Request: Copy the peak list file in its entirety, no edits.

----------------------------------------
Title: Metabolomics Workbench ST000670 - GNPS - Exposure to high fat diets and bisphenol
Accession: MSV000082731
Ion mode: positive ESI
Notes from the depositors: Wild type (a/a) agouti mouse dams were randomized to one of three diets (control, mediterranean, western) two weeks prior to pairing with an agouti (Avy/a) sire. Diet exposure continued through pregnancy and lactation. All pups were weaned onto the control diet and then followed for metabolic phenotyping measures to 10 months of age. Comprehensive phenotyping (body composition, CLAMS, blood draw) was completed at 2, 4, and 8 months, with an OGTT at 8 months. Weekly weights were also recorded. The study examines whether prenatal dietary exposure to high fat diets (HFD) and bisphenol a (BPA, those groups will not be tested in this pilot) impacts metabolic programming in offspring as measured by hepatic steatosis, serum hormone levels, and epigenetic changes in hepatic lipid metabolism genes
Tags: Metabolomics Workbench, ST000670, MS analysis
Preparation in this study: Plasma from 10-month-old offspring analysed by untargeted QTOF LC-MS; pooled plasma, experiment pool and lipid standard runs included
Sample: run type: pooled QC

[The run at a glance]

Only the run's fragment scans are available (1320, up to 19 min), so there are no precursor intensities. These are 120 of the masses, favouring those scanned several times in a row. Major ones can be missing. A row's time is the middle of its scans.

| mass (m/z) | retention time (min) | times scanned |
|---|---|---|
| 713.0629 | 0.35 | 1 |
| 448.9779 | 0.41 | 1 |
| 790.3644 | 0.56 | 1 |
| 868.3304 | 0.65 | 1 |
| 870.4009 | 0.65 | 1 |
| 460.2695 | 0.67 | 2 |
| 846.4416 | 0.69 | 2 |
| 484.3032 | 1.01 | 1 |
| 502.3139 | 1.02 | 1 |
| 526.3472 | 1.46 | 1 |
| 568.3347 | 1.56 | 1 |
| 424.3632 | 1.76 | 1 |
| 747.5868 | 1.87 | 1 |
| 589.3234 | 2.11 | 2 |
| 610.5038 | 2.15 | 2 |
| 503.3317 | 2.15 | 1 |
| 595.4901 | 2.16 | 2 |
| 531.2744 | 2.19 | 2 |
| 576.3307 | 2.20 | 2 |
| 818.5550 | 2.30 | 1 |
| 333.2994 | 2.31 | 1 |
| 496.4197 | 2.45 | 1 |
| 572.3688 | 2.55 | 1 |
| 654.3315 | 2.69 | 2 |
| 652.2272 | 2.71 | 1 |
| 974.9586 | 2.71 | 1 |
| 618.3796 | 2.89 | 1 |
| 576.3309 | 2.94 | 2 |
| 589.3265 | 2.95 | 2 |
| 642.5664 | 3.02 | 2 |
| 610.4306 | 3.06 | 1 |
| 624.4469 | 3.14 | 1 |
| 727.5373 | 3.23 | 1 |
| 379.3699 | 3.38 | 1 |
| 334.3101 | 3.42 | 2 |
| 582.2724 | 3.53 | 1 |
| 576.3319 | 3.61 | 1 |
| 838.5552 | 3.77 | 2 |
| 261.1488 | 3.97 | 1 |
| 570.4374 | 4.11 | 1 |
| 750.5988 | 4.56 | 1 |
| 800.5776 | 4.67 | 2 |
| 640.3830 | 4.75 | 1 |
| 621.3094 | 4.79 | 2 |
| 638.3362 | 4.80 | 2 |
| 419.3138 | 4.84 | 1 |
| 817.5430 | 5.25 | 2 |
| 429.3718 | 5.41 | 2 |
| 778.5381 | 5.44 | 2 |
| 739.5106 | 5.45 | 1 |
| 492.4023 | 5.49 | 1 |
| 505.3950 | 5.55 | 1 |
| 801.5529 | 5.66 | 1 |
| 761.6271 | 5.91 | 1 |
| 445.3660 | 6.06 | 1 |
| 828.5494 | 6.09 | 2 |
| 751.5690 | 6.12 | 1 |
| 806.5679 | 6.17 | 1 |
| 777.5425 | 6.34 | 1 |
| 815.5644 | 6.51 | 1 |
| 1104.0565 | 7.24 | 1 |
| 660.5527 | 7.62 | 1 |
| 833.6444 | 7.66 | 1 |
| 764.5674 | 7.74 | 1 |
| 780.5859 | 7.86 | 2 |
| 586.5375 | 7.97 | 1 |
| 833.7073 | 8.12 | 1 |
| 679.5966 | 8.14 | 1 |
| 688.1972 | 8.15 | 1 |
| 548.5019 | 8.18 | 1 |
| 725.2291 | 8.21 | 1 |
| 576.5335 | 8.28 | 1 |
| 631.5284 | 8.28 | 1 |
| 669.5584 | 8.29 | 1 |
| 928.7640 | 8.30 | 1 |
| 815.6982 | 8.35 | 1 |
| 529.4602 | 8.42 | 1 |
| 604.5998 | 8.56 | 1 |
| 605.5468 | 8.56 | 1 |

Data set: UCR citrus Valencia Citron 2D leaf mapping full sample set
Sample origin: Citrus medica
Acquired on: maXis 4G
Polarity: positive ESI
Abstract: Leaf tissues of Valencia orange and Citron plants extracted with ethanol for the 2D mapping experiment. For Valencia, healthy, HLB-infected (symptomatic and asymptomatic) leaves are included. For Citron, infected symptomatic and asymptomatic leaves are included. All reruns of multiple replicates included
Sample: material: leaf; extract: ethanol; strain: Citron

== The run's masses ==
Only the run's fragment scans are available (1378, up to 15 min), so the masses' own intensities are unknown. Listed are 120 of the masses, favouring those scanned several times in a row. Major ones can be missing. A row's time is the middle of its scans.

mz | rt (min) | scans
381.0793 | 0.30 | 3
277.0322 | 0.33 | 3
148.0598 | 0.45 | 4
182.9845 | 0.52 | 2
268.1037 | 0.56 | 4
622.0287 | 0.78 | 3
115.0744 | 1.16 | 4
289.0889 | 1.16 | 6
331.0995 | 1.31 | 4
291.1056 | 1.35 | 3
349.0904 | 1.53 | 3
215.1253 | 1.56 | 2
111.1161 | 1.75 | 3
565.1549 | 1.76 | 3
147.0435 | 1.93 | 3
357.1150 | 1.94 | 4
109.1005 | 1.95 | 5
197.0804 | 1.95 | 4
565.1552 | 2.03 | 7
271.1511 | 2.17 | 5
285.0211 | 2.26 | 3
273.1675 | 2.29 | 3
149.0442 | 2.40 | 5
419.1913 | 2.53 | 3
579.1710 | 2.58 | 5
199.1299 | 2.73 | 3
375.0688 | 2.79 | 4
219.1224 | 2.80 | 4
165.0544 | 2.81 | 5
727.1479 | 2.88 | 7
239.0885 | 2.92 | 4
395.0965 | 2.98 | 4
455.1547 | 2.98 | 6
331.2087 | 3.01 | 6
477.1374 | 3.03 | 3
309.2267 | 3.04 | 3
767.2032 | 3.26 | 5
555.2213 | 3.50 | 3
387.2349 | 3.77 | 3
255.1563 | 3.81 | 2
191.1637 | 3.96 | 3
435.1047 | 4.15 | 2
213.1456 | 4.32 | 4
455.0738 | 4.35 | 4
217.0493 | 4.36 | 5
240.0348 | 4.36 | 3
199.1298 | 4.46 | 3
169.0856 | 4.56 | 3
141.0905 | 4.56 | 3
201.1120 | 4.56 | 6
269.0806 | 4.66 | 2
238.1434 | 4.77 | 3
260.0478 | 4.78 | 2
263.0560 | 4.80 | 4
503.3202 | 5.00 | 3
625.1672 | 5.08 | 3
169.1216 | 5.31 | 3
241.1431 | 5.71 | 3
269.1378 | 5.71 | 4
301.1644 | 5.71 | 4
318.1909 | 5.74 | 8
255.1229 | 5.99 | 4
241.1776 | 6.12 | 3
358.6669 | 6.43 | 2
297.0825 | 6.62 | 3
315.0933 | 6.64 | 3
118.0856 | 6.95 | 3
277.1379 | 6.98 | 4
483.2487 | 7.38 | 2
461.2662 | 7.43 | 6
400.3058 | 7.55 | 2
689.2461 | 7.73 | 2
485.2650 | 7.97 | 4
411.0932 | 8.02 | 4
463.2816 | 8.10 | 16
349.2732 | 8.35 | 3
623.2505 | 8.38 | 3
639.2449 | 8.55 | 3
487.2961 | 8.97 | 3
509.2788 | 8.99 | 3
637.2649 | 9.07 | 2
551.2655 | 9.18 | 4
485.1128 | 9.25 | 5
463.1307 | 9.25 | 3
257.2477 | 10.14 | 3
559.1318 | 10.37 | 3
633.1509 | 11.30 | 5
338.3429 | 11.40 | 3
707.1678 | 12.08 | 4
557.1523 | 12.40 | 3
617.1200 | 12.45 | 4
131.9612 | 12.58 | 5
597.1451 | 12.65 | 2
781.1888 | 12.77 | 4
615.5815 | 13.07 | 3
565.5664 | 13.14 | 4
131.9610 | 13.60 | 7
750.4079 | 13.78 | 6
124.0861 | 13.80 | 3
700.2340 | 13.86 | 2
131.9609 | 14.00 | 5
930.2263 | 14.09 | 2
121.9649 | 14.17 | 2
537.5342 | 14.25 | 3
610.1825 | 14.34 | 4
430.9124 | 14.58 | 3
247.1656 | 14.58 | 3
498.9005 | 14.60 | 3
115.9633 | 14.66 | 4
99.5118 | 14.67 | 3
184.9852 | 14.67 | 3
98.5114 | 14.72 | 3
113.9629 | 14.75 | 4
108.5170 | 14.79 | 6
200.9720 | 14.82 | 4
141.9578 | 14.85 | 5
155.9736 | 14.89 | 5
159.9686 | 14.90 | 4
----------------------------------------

Title: Metabolomics Workbench ST000670 - GNPS - Exposure to high fat diets and bisphenol
Accession: MSV000082731
Ion mode: positive ESI
Notes from the depositors: Wild type (a/a) agouti mouse dams were randomized to one of three diets (control, mediterranean, western) two weeks prior to pairing with an agouti (Avy/a) sire. Diet exposure continued through pregnancy and lactation. All pups were weaned onto the control diet and then followed for metabolic phenotyping measures to 10 months of age. Comprehensive phenotyping (body composition, CLAMS, blood draw) was completed at 2, 4, and 8 months, with an OGTT at 8 months. Weekly weights were also recorded. The study examines whether prenatal dietary exposure to high fat diets (HFD) and bisphenol a (BPA, those groups will not be tested in this pilot) impacts metabolic programming in offspring as measured by hepatic steatosis, serum hormone levels, and epigenetic changes in hepatic lipid metabolism genes
Tags: Metabolomics Workbench, ST000670, MS analysis
Preparation in this study: Plasma from 10-month-old offspring analysed by untargeted QTOF LC-MS; pooled plasma, experiment pool and lipid standard runs included
Sample: run type: pooled QC

[The run at a glance]

Only the run's fragment scans are available (1320, up to 19 min), so there are no precursor intensities. These are 120 of the masses, favouring those scanned several times in a row. Major ones can be missing. A row's time is the middle of its scans.

| mass (m/z) | retention time (min) | times scanned |
|---|---|---|
| 713.0629 | 0.35 | 1 |
| 448.9779 | 0.41 | 1 |
| 790.3644 | 0.56 | 1 |
| 868.3304 | 0.65 | 1 |
| 870.4009 | 0.65 | 1 |
| 460.2695 | 0.67 | 2 |
| 846.4416 | 0.69 | 2 |
| 484.3032 | 1.01 | 1 |
| 502.3139 | 1.02 | 1 |
| 526.3472 | 1.46 | 1 |
| 568.3347 | 1.56 | 1 |
| 424.3632 | 1.76 | 1 |
| 747.5868 | 1.87 | 1 |
| 589.3234 | 2.11 | 2 |
| 610.5038 | 2.15 | 2 |
| 503.3317 | 2.15 | 1 |
| 595.4901 | 2.16 | 2 |
| 531.2744 | 2.19 | 2 |
| 576.3307 | 2.20 | 2 |
| 818.5550 | 2.30 | 1 |
| 333.2994 | 2.31 | 1 |
| 496.4197 | 2.45 | 1 |
| 572.3688 | 2.55 | 1 |
| 654.3315 | 2.69 | 2 |
| 652.2272 | 2.71 | 1 |
| 974.9586 | 2.71 | 1 |
| 618.3796 | 2.89 | 1 |
| 576.3309 | 2.94 | 2 |
| 589.3265 | 2.95 | 2 |
| 642.5664 | 3.02 | 2 |
| 610.4306 | 3.06 | 1 |
| 624.4469 | 3.14 | 1 |
| 727.5373 | 3.23 | 1 |
| 379.3699 | 3.38 | 1 |
| 334.3101 | 3.42 | 2 |
| 582.2724 | 3.53 | 1 |
| 576.3319 | 3.61 | 1 |
| 838.5552 | 3.77 | 2 |
| 261.1488 | 3.97 | 1 |
| 570.4374 | 4.11 | 1 |
| 750.5988 | 4.56 | 1 |
| 800.5776 | 4.67 | 2 |
| 640.3830 | 4.75 | 1 |
| 621.3094 | 4.79 | 2 |
| 638.3362 | 4.80 | 2 |
| 419.3138 | 4.84 | 1 |
| 817.5430 | 5.25 | 2 |
| 429.3718 | 5.41 | 2 |
| 778.5381 | 5.44 | 2 |
| 739.5106 | 5.45 | 1 |
| 492.4023 | 5.49 | 1 |
| 505.3950 | 5.55 | 1 |
| 801.5529 | 5.66 | 1 |
| 761.6271 | 5.91 | 1 |
| 445.3660 | 6.06 | 1 |
| 828.5494 | 6.09 | 2 |
| 751.5690 | 6.12 | 1 |
| 806.5679 | 6.17 | 1 |
| 777.5425 | 6.34 | 1 |
| 815.5644 | 6.51 | 1 |
| 1104.0565 | 7.24 | 1 |
| 660.5527 | 7.62 | 1 |
| 833.6444 | 7.66 | 1 |
| 764.5674 | 7.74 | 1 |
| 780.5859 | 7.86 | 2 |
| 586.5375 | 7.97 | 1 |
| 833.7073 | 8.12 | 1 |
| 679.5966 | 8.14 | 1 |
| 688.1972 | 8.15 | 1 |
| 548.5019 | 8.18 | 1 |
| 725.2291 | 8.21 | 1 |
| 576.5335 | 8.28 | 1 |
| 631.5284 | 8.28 | 1 |
| 669.5584 | 8.29 | 1 |
| 928.7640 | 8.30 | 1 |
| 815.6982 | 8.35 | 1 |
| 529.4602 | 8.42 | 1 |
| 604.5998 | 8.56 | 1 |
| 605.5468 | 8.56 | 1 |

Data set: UCR citrus Valencia Citron 2D leaf mapping full sample set
Sample origin: Citrus medica
Acquired on: maXis 4G
Polarity: positive ESI
Abstract: Leaf tissues of Valencia orange and Citron plants extracted with ethanol for the 2D mapping experiment. For Valencia, healthy, HLB-infected (symptomatic and asymptomatic) leaves are included. For Citron, infected symptomatic and asymptomatic leaves are included. All reruns of multiple replicates included
Sample: material: leaf; extract: ethanol; strain: Citron

== The run's masses ==
Only the run's fragment scans are available (1378, up to 15 min), so the masses' own intensities are unknown. Listed are 120 of the masses, favouring those scanned several times in a row. Major ones can be missing. A row's time is the middle of its scans.

mz | rt (min) | scans
381.0793 | 0.30 | 3
277.0322 | 0.33 | 3
148.0598 | 0.45 | 4
182.9845 | 0.52 | 2
268.1037 | 0.56 | 4
622.0287 | 0.78 | 3
115.0744 | 1.16 | 4
289.0889 | 1.16 | 6
331.0995 | 1.31 | 4
291.1056 | 1.35 | 3
349.0904 | 1.53 | 3
215.1253 | 1.56 | 2
111.1161 | 1.75 | 3
565.1549 | 1.76 | 3
147.0435 | 1.93 | 3
357.1150 | 1.94 | 4
109.1005 | 1.95 | 5
197.0804 | 1.95 | 4
565.1552 | 2.03 | 7
271.1511 | 2.17 | 5
285.0211 | 2.26 | 3
273.1675 | 2.29 | 3
149.0442 | 2.40 | 5
419.1913 | 2.53 | 3
579.1710 | 2.58 | 5
199.1299 | 2.73 | 3
375.0688 | 2.79 | 4
219.1224 | 2.80 | 4
165.0544 | 2.81 | 5
727.1479 | 2.88 | 7
239.0885 | 2.92 | 4
395.0965 | 2.98 | 4
455.1547 | 2.98 | 6
331.2087 | 3.01 | 6
477.1374 | 3.03 | 3
309.2267 | 3.04 | 3
767.2032 | 3.26 | 5
555.2213 | 3.50 | 3
387.2349 | 3.77 | 3
255.1563 | 3.81 | 2
191.1637 | 3.96 | 3
435.1047 | 4.15 | 2
213.1456 | 4.32 | 4
455.0738 | 4.35 | 4
217.0493 | 4.36 | 5
240.0348 | 4.36 | 3
199.1298 | 4.46 | 3
169.0856 | 4.56 | 3
141.0905 | 4.56 | 3
201.1120 | 4.56 | 6
269.0806 | 4.66 | 2
238.1434 | 4.77 | 3
260.0478 | 4.78 | 2
263.0560 | 4.80 | 4
503.3202 | 5.00 | 3
625.1672 | 5.08 | 3
169.1216 | 5.31 | 3
241.1431 | 5.71 | 3
269.1378 | 5.71 | 4
301.1644 | 5.71 | 4
318.1909 | 5.74 | 8
255.1229 | 5.99 | 4
241.1776 | 6.12 | 3
358.6669 | 6.43 | 2
297.0825 | 6.62 | 3
315.0933 | 6.64 | 3
118.0856 | 6.95 | 3
277.1379 | 6.98 | 4
483.2487 | 7.38 | 2
461.2662 | 7.43 | 6
400.3058 | 7.55 | 2
689.2461 | 7.73 | 2
485.2650 | 7.97 | 4
411.0932 | 8.02 | 4
463.2816 | 8.10 | 16
349.2732 | 8.35 | 3
623.2505 | 8.38 | 3
639.2449 | 8.55 | 3
487.2961 | 8.97 | 3
509.2788 | 8.99 | 3
637.2649 | 9.07 | 2
551.2655 | 9.18 | 4
485.1128 | 9.25 | 5
463.1307 | 9.25 | 3
257.2477 | 10.14 | 3
559.1318 | 10.37 | 3
633.1509 | 11.30 | 5
338.3429 | 11.40 | 3
707.1678 | 12.08 | 4
557.1523 | 12.40 | 3
617.1200 | 12.45 | 4
131.9612 | 12.58 | 5
597.1451 | 12.65 | 2
781.1888 | 12.77 | 4
615.5815 | 13.07 | 3
565.5664 | 13.14 | 4
131.9610 | 13.60 | 7
750.4079 | 13.78 | 6
124.0861 | 13.80 | 3
700.2340 | 13.86 | 2
131.9609 | 14.00 | 5
930.2263 | 14.09 | 2
121.9649 | 14.17 | 2
537.5342 | 14.25 | 3
610.1825 | 14.34 | 4
430.9124 | 14.58 | 3
247.1656 | 14.58 | 3
498.9005 | 14.60 | 3
115.9633 | 14.66 | 4
99.5118 | 14.67 | 3
184.9852 | 14.67 | 3
98.5114 | 14.72 | 3
113.9629 | 14.75 | 4
108.5170 | 14.79 | 6
200.9720 | 14.82 | 4
141.9578 | 14.85 | 5
155.9736 | 14.89 | 5
159.9686 | 14.90 | 4